Yesterday, it looked like one of the “prettiest, most accessible canoe trips in Sudbury” could be at stake.
Today, the province announced that it is backing away from a proposal to reduce protection in the heart of the Wolf Lake Old Growth Forest Reserve to encourage mineral exploration.
The reason? The province said the Environmental Registry posting soliciting for feedback on the proposal was flooded with nearly 300 comments urging the government to reaffirm the area's protected status.
The Friends of Temagami today said that although the protected status remains in place, to protect the old growth forest fully, the Ontario government must take an additional step.
“We want to congratulate Minister (of Natural Resources Michael) Gravelle and Premier (Dalton) McGuinty for making the right decision,” said Bob Olajos of the Friends of Temagami, speaking on behalf of the Wolf Lake Coalition. “This is good news, but our job isn’t done. Wolf Lake still needs to be added to the Chiniguchi Waterway Provincial Park.”
To keep the fight in the spotlight, on March 15, Beth Mairs and the BAM North crew are putting on an evening to raise support in the community to keep the area pristine. The evening will include a screening of the BAM North production Does This Canoe Make Me Look Fat?, as well as a video created by Laurentian University Outdoor Adventure Leadership students.
Located in the Chiniguchi park and river system, near Kukagami, the lake is surrounded by what many believe to be the world's largest continuous span of old growth red pine.
“Anyone who has travelled there by canoe seems altered by it,” Mairs said. “It's not just a pretty lake — it seems to have a mystical presence. That's why a paddler's perspective on Wolf Lake is a good one to bring people together.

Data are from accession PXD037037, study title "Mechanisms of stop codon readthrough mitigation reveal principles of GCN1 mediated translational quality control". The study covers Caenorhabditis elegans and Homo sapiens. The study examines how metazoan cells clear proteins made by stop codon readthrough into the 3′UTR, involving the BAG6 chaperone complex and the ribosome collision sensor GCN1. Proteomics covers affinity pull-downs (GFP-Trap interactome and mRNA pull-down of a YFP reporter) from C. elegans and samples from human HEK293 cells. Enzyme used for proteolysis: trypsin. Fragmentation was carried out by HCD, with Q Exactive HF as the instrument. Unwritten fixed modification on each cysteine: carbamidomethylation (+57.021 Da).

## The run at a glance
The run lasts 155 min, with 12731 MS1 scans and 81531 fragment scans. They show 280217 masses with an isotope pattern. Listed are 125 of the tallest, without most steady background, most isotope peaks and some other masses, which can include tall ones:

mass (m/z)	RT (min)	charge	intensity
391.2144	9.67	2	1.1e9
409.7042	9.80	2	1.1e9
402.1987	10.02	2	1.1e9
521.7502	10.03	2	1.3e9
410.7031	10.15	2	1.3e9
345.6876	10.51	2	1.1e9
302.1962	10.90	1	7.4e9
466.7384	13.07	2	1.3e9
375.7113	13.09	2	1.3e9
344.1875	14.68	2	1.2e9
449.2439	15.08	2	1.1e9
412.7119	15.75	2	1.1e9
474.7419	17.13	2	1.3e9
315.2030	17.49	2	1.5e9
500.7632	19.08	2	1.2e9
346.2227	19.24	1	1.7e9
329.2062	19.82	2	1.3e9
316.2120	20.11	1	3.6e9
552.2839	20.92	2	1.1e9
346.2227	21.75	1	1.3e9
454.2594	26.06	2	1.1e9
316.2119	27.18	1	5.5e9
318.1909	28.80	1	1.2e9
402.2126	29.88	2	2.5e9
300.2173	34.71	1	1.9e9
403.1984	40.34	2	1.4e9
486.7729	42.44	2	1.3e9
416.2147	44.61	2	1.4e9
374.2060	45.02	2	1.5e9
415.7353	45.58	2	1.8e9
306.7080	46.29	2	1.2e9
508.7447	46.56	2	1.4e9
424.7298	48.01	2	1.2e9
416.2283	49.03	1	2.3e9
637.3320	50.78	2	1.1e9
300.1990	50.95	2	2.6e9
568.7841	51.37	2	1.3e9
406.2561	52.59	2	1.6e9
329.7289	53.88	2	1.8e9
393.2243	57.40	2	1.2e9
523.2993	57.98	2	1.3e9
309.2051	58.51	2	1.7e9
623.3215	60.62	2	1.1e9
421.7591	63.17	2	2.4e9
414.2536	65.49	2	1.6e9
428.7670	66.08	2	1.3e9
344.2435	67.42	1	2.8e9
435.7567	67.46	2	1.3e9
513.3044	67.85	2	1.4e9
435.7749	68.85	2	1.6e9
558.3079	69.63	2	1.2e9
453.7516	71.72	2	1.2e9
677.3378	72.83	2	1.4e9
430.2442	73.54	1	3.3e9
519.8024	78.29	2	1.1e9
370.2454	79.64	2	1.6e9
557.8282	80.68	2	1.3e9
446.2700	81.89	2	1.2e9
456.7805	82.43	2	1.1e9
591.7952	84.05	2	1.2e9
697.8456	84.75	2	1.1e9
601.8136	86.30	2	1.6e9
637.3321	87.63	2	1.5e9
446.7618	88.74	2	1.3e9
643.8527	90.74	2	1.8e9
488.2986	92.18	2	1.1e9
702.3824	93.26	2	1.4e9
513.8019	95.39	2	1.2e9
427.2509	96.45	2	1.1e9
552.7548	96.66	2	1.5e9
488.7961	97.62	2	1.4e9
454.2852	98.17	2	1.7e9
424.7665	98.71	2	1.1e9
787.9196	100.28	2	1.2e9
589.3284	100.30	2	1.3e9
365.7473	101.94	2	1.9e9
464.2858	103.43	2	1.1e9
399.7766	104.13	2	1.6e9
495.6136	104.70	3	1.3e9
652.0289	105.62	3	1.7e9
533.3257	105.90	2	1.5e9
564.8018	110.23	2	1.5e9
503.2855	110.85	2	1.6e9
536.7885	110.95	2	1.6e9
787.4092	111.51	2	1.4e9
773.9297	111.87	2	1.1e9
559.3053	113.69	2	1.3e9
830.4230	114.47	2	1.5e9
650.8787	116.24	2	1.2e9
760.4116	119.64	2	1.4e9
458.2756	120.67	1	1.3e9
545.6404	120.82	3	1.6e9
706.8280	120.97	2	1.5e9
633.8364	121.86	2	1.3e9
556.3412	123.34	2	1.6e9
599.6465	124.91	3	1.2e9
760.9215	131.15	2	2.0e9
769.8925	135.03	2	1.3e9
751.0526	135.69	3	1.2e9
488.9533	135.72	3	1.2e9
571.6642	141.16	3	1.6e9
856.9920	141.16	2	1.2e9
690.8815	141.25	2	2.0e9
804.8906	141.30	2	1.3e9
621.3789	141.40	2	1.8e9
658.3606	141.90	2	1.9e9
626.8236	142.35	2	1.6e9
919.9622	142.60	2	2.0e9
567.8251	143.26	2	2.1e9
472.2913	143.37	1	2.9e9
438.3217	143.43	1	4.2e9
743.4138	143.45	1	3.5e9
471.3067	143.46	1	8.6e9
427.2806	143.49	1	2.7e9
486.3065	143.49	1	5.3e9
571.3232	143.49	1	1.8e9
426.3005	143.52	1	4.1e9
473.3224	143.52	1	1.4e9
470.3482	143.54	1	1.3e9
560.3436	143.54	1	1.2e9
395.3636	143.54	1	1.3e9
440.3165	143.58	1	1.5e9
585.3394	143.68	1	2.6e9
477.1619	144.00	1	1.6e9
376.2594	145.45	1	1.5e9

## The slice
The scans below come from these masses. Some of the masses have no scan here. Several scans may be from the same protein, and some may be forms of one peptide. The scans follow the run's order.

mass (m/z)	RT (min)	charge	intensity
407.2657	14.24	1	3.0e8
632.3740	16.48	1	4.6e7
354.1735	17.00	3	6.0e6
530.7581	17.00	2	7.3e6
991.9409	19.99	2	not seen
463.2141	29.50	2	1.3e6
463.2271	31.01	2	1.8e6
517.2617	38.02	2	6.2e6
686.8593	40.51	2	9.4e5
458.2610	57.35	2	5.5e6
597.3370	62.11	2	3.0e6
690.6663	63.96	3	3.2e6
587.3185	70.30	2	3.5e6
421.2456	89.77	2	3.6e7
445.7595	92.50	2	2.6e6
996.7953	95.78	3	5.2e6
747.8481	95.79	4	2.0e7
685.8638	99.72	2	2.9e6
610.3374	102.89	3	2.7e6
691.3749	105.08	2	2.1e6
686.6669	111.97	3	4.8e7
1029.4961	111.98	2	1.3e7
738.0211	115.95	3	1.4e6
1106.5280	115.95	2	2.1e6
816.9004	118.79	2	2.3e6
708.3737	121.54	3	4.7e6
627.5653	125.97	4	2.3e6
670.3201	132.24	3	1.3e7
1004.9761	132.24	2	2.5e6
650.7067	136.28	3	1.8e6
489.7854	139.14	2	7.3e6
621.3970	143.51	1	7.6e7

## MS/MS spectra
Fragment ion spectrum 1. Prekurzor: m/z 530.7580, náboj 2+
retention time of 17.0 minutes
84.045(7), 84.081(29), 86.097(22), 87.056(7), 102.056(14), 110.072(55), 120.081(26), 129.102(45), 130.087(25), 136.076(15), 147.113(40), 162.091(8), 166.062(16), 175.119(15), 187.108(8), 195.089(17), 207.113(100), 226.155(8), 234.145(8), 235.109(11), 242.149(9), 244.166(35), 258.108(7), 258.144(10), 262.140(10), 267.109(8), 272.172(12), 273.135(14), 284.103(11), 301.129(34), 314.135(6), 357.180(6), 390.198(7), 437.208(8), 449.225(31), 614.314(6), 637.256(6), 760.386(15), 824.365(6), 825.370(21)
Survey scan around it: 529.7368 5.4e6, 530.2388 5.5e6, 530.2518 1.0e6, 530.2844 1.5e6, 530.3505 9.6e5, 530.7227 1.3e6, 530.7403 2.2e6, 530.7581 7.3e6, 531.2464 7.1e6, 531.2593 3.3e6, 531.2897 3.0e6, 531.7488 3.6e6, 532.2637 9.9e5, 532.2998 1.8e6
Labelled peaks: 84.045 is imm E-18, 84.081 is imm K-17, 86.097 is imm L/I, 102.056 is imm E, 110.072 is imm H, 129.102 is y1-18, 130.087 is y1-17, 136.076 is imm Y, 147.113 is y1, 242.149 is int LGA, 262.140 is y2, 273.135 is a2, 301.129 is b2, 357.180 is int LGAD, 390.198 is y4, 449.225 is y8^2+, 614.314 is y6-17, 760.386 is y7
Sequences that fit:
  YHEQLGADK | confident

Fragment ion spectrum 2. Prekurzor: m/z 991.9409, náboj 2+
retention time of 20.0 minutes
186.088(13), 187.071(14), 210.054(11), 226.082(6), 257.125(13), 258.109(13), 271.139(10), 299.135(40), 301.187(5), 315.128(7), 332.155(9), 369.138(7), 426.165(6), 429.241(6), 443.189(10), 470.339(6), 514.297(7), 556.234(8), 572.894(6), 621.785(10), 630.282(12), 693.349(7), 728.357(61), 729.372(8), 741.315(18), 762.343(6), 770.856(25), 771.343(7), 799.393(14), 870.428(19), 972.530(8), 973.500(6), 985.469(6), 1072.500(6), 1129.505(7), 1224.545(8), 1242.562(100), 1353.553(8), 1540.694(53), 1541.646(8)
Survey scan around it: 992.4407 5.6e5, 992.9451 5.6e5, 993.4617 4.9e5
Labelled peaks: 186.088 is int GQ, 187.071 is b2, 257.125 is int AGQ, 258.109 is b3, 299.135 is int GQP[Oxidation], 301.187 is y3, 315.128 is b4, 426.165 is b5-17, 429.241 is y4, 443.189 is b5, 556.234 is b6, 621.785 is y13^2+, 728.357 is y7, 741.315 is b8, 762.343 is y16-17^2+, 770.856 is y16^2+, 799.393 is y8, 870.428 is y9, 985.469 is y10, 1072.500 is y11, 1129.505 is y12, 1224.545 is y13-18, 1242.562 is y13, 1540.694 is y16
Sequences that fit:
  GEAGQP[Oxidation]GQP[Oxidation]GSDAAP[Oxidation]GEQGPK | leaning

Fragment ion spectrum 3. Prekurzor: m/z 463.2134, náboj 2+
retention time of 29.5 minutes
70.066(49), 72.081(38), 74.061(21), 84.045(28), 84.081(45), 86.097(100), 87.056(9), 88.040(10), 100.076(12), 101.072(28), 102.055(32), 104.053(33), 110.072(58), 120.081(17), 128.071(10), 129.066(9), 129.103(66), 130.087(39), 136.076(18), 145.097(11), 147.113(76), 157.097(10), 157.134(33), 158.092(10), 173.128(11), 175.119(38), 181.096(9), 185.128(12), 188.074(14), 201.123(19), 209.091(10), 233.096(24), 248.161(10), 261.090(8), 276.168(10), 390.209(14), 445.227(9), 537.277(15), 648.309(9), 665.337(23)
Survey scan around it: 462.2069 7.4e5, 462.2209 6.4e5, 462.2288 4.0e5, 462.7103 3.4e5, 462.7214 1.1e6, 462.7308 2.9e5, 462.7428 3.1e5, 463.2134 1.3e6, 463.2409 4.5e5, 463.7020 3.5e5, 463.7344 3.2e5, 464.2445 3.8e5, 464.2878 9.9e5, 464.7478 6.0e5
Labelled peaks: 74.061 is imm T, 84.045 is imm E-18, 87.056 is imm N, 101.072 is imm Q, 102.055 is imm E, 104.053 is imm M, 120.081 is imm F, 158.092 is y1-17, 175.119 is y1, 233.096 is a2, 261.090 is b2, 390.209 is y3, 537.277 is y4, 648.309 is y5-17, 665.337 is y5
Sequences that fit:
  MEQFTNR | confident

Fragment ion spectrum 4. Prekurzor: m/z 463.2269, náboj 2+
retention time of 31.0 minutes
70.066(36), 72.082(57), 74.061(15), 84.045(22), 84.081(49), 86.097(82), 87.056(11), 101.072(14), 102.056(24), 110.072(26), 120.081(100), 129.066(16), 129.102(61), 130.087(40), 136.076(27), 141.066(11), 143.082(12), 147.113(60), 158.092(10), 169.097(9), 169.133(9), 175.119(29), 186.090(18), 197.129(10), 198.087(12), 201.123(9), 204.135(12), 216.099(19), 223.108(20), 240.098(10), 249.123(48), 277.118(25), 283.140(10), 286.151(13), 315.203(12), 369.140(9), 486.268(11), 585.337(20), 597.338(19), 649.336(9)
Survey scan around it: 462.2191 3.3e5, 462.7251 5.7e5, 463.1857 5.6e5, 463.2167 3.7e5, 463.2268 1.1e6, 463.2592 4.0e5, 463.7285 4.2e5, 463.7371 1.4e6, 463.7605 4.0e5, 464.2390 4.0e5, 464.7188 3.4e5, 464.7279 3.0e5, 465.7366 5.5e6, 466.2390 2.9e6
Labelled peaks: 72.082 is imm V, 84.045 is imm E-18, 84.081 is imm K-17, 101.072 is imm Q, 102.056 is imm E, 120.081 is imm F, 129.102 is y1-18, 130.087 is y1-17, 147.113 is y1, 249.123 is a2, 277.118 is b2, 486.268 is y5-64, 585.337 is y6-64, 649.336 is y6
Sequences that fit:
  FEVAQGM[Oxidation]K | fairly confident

“Aside from its potential value for minerals, for lumber or for eco-tourism, its inherent value as a magical place, sheltering world-renowned and now rare species of forest, should be the core consideration in permanently protecting it.”
In February, 26 conservation organizations and businesses joined forces to form the Wolf Lake Coalition, calling on the government to include Wolf Lake as part of the Chiniguchi Waterway Provincial Park.
Science North biologist Franco Mariotti will also be on hand to discuss why the area should be considered a national treasure.
“The Wolf Lake pine stand is a cultural jewel that connects today’s generation to the very resources that created Sudbury in the past,” Mariotti, a member of both the City of Greater Sudbury’s Green Space Advisory Panel and the Wolf Lake Coalition, said last month. “To not protect the Wolf Lake old growth site is to deny future generations of this truly unique natural asset.”
In its submission to the Environmental Registry, Earthroots argued that red pine forests once covered much of eastern North America, including what is now downtown Sudbury. These ancient forests remain on only 1.2 per cent of their original extent, making them a critically endangered ecosystem.
Earthroots wrote that the Wolf Lake stand is the largest remaining example of this ecosystem — more than triple the size of the next largest remnant.
“We know of nothing like it that exists anywhere else,” Olajos said. “What we have at Wolf Lake cannot be replicated elsewhere.”
There's more to it than the historical and cultural significance though. Jim Little, who co-ordinates the outdoor adventure program at Laurentian, said the area has lots to offer.
“I just love the clear water, vibrant colours, and amazing campsites of this area,” he stated. “Don't cut it, don't mine it, don't touch it — (instead) travel lightly on the land and it will treat us right in time.”
The evening gets underway at 7 p.m. at Rainbow Cinemas. Tickets can be purchased for $10, with $5 going directly to the Save Wolf Lake Coalition. Tickets can be purchased at the door or picked up in advance at the Outside Store and Laurier's Country Store in Nairn.
For more information, phone 705-866-2077 or email firstname.lastname@example.org.
Posted by Arron Pickard